The FRC promotes initiatives that prevent wasting food, recovery of edible food for people, and effectively recycling food waste that isn’t consumed. According to EPA, over 1,000 businesses, governments and organizations participated in the 2019 FRC and prevented or diverted over 815,000 tons of food from entering landfills or incinerators, saving participants up to $42.3 million in avoided landfill tipping fees.
In EPA’s New England region, 7 organizations were recognized; 3 also received national recognition: Keene State College in Keene, NH; Katharine Lee Bates Elementary School, Wellesley, MA.; and Signature Bread, Chelsea, MA. Keene State modified its food waste composting program in its common dining area in December 2017 to include all kitchen waste and postconsumer food waste. In a year, it more than doubled the amount of food waste composted — from 41.76 tons in 2017 to 110.66 tons in 2018, resulting in a savings of $4,324 in avoided disposal fees.
A fifth-grade leadership team at the Katherine Lee Bates Elementary School developed recycling areas and signage in the cafeteria to reduce food waste, as well as taught fellow students about waste reduction and sustainable waste management at a school assembly. A program was created for single-stream recycling and food waste diversion in the cafeteria. It expanded to divert unused liquids to an anaerobic digestion facility; donate unopened food to classrooms and the Wellesley Food Pantry; and recycle plastics, cardboard, aluminum, and paper. Signature Bread has pursued projects including diverting dough and bread waste to composting operations or livestock feed; using a food waste compactor with an integrated scale to measure waste; and working with food banks and other local hunger relief organizations to find creative ways to donate excess bread.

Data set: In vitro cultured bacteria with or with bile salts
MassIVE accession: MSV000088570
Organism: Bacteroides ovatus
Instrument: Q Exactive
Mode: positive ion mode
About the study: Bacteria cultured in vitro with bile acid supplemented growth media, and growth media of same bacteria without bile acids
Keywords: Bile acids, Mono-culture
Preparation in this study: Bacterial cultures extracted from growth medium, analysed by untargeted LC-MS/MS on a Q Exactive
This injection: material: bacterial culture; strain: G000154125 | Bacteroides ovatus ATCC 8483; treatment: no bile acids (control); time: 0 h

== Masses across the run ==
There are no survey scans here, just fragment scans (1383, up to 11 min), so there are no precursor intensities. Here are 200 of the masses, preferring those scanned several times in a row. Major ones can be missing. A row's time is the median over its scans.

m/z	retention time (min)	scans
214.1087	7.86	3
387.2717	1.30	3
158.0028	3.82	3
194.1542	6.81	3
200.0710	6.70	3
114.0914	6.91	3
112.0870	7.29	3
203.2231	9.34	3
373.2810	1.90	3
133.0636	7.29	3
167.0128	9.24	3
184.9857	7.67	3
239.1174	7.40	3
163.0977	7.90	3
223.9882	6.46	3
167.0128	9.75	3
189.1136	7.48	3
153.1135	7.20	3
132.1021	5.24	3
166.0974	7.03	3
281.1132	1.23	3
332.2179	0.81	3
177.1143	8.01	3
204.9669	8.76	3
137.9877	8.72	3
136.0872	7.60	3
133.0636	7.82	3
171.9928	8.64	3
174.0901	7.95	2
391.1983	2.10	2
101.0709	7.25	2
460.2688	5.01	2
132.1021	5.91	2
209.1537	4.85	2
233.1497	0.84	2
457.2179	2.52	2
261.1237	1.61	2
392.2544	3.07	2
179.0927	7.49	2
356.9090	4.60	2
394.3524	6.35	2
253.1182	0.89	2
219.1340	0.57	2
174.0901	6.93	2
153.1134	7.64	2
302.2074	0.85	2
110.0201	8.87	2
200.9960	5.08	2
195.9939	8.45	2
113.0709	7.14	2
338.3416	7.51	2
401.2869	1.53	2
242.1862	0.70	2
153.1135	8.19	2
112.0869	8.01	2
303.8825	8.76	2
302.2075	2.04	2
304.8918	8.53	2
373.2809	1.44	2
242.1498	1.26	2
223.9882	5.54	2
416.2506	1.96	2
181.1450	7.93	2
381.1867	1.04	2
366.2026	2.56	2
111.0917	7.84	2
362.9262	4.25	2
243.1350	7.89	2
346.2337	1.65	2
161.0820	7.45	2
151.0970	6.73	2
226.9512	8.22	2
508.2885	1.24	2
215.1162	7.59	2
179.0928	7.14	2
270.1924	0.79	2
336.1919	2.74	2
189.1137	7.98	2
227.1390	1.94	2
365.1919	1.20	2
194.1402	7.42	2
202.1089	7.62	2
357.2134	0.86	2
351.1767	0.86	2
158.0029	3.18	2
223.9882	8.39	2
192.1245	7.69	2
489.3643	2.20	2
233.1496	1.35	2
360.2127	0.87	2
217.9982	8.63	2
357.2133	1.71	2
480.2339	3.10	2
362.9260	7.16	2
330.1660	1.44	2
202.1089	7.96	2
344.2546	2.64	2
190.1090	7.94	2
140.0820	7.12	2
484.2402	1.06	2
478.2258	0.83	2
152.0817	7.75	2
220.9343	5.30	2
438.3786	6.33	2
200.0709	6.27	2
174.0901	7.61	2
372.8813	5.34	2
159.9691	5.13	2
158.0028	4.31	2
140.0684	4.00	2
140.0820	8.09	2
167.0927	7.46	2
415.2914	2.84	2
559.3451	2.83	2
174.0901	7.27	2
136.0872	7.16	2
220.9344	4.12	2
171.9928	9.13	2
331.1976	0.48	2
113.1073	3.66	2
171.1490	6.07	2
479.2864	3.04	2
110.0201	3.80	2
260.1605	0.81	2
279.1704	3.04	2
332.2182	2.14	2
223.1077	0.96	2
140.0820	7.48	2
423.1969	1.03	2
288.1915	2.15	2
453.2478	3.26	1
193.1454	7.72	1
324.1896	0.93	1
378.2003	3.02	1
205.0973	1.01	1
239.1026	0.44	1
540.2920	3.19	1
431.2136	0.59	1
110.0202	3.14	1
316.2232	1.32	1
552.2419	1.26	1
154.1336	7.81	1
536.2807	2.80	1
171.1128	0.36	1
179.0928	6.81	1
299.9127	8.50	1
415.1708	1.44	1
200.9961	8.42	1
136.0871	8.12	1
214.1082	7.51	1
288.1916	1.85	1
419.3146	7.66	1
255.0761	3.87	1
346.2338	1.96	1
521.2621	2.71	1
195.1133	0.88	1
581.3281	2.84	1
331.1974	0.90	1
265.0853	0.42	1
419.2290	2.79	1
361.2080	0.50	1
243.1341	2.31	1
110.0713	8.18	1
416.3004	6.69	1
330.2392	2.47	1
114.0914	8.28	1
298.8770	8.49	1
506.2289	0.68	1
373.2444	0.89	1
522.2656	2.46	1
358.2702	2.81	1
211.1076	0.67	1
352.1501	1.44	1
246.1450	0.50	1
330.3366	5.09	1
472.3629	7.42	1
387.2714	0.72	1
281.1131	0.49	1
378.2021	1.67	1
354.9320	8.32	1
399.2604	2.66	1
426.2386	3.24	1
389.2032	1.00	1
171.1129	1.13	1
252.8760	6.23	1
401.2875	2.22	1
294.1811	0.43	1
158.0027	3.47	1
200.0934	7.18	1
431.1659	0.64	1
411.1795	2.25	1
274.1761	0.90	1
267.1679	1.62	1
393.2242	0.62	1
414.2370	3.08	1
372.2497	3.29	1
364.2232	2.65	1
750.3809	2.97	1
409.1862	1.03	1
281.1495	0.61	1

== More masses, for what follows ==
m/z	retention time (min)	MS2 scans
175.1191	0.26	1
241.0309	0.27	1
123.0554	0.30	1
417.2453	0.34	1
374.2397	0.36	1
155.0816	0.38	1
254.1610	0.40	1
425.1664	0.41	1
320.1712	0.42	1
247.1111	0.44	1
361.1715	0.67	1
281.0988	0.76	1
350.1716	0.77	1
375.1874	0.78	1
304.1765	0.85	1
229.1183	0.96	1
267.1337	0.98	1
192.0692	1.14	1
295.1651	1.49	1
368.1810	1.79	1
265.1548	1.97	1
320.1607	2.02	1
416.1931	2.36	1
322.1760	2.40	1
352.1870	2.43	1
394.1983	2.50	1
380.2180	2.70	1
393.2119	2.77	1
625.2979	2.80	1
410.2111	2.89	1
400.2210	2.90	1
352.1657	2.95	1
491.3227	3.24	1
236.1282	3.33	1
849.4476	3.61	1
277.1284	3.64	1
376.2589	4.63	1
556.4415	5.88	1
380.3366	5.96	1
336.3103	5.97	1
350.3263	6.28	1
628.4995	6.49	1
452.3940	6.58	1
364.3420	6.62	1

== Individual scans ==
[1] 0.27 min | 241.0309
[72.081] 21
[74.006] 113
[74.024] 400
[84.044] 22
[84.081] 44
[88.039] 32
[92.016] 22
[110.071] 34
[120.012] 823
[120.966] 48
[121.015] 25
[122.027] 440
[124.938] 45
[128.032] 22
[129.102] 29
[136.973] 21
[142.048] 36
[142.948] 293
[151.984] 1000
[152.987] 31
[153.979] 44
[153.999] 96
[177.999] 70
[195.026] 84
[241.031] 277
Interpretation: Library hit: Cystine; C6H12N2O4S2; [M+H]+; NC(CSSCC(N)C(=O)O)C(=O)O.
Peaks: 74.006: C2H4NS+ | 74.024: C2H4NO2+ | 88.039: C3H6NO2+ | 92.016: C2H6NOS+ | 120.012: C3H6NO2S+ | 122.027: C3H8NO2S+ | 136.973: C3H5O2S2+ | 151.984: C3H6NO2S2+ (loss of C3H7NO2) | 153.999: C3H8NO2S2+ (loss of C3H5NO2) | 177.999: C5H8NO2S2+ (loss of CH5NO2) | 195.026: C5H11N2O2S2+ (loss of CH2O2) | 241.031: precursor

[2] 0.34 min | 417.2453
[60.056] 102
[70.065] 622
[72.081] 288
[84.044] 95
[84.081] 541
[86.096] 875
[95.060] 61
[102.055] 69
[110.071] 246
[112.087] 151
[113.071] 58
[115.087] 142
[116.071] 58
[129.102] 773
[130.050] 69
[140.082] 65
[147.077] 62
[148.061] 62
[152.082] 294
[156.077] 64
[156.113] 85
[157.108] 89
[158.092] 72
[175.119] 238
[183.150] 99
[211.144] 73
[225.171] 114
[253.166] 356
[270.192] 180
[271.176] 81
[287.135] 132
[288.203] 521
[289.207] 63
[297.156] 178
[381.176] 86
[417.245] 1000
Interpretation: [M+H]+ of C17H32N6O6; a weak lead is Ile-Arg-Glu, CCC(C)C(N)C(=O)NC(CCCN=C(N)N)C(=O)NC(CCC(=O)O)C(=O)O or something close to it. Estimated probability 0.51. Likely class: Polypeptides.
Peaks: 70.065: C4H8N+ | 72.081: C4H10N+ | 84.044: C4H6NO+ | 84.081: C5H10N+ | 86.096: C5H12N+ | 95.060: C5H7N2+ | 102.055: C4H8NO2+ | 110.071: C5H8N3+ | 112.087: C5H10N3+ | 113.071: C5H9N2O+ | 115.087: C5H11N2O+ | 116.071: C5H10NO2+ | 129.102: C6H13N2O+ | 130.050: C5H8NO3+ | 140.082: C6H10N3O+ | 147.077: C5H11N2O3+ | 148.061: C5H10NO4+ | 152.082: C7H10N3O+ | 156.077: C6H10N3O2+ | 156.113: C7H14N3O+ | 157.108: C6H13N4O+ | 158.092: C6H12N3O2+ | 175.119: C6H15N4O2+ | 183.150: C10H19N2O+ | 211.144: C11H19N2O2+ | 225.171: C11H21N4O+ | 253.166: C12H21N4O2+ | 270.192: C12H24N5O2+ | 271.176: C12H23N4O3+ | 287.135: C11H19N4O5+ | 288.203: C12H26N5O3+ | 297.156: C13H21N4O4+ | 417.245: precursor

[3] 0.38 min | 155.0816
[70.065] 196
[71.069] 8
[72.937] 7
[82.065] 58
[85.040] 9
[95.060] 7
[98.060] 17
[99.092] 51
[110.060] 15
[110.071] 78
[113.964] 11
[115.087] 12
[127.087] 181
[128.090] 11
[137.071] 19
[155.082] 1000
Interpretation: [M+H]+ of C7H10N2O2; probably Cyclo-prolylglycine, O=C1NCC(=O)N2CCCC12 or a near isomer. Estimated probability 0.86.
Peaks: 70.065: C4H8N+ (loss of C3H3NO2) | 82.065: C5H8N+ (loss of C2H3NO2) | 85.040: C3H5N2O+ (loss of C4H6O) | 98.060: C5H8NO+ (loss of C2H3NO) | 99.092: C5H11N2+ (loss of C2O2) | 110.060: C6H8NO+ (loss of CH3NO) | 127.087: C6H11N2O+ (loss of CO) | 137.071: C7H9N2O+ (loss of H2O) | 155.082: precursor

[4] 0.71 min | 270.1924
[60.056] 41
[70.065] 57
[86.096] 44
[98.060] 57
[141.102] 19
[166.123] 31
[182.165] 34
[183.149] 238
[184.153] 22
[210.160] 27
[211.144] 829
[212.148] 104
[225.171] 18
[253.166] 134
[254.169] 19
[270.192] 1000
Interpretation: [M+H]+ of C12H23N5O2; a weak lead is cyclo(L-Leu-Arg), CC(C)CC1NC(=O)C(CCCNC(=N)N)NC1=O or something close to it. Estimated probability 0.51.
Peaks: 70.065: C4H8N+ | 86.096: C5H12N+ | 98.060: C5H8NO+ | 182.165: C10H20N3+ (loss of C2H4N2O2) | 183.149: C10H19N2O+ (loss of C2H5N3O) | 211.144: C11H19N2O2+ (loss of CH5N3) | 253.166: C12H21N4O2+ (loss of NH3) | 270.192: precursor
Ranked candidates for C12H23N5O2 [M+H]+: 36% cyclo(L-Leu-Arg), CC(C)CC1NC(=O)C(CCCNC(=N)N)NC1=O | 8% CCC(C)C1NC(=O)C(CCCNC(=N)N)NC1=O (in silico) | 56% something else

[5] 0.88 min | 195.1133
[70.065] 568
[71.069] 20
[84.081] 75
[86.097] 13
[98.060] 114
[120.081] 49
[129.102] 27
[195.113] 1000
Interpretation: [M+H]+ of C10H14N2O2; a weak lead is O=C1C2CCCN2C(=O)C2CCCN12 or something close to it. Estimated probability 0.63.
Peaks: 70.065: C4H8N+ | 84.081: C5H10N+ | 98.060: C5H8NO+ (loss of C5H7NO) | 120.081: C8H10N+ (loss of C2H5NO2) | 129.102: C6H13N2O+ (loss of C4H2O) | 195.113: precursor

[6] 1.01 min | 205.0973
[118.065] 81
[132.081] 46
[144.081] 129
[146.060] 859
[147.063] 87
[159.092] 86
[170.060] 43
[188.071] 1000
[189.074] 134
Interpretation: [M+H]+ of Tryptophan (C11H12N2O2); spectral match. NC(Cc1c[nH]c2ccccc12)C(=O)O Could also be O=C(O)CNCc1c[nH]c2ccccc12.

Three of the 7 EPA New England winners were recently profiled in BioCycle:
- The Island Grown Initiative’s (Vineyard Haven, MA) Food Waste Reduction and Redirection Project on Martha’s Vineyard works with food that was once taken away as waste and gives it to the hungry or composts it. The project also helps residents, schools and businesses reduce food waste and separate significantly more food waste from trash. Today, all town transfer stations offer food waste drop-off.
- Rhode Island Department of Health (Providence, RI) was recognized for its “Rhode to End Hunger Initiative” in 2018 to promote food donation during department inspections and other outreach opportunities to restaurants and other food service organizations. In the Initiative, the department became the first state agency to use the MEANS Database, a nonprofit food rescue platform. The project resulted in preventing 30,680 pounds of food from being disposed in Rhode Island’s Central Landfill in 2019.
- Central Vermont Solid Waste Management District (Montpelier, VT) has worked with its 27 schools to implement food scrap hauling and food waste prevention services. The District’s 2019 project, “Food Waste Reduction for Greener Schools in Central Vermont,” focused directly on reducing wasted edible food and milk in schools in five Vermont towns. During the 2018-19 school year, food waste was decreased by an average of 17.4 percent and milk waste by 41 percent. Every school surveyed also reduced the portion of food disposed of in their trash, and participating schools as a group decreased the weight of food in the trash by 45 percent.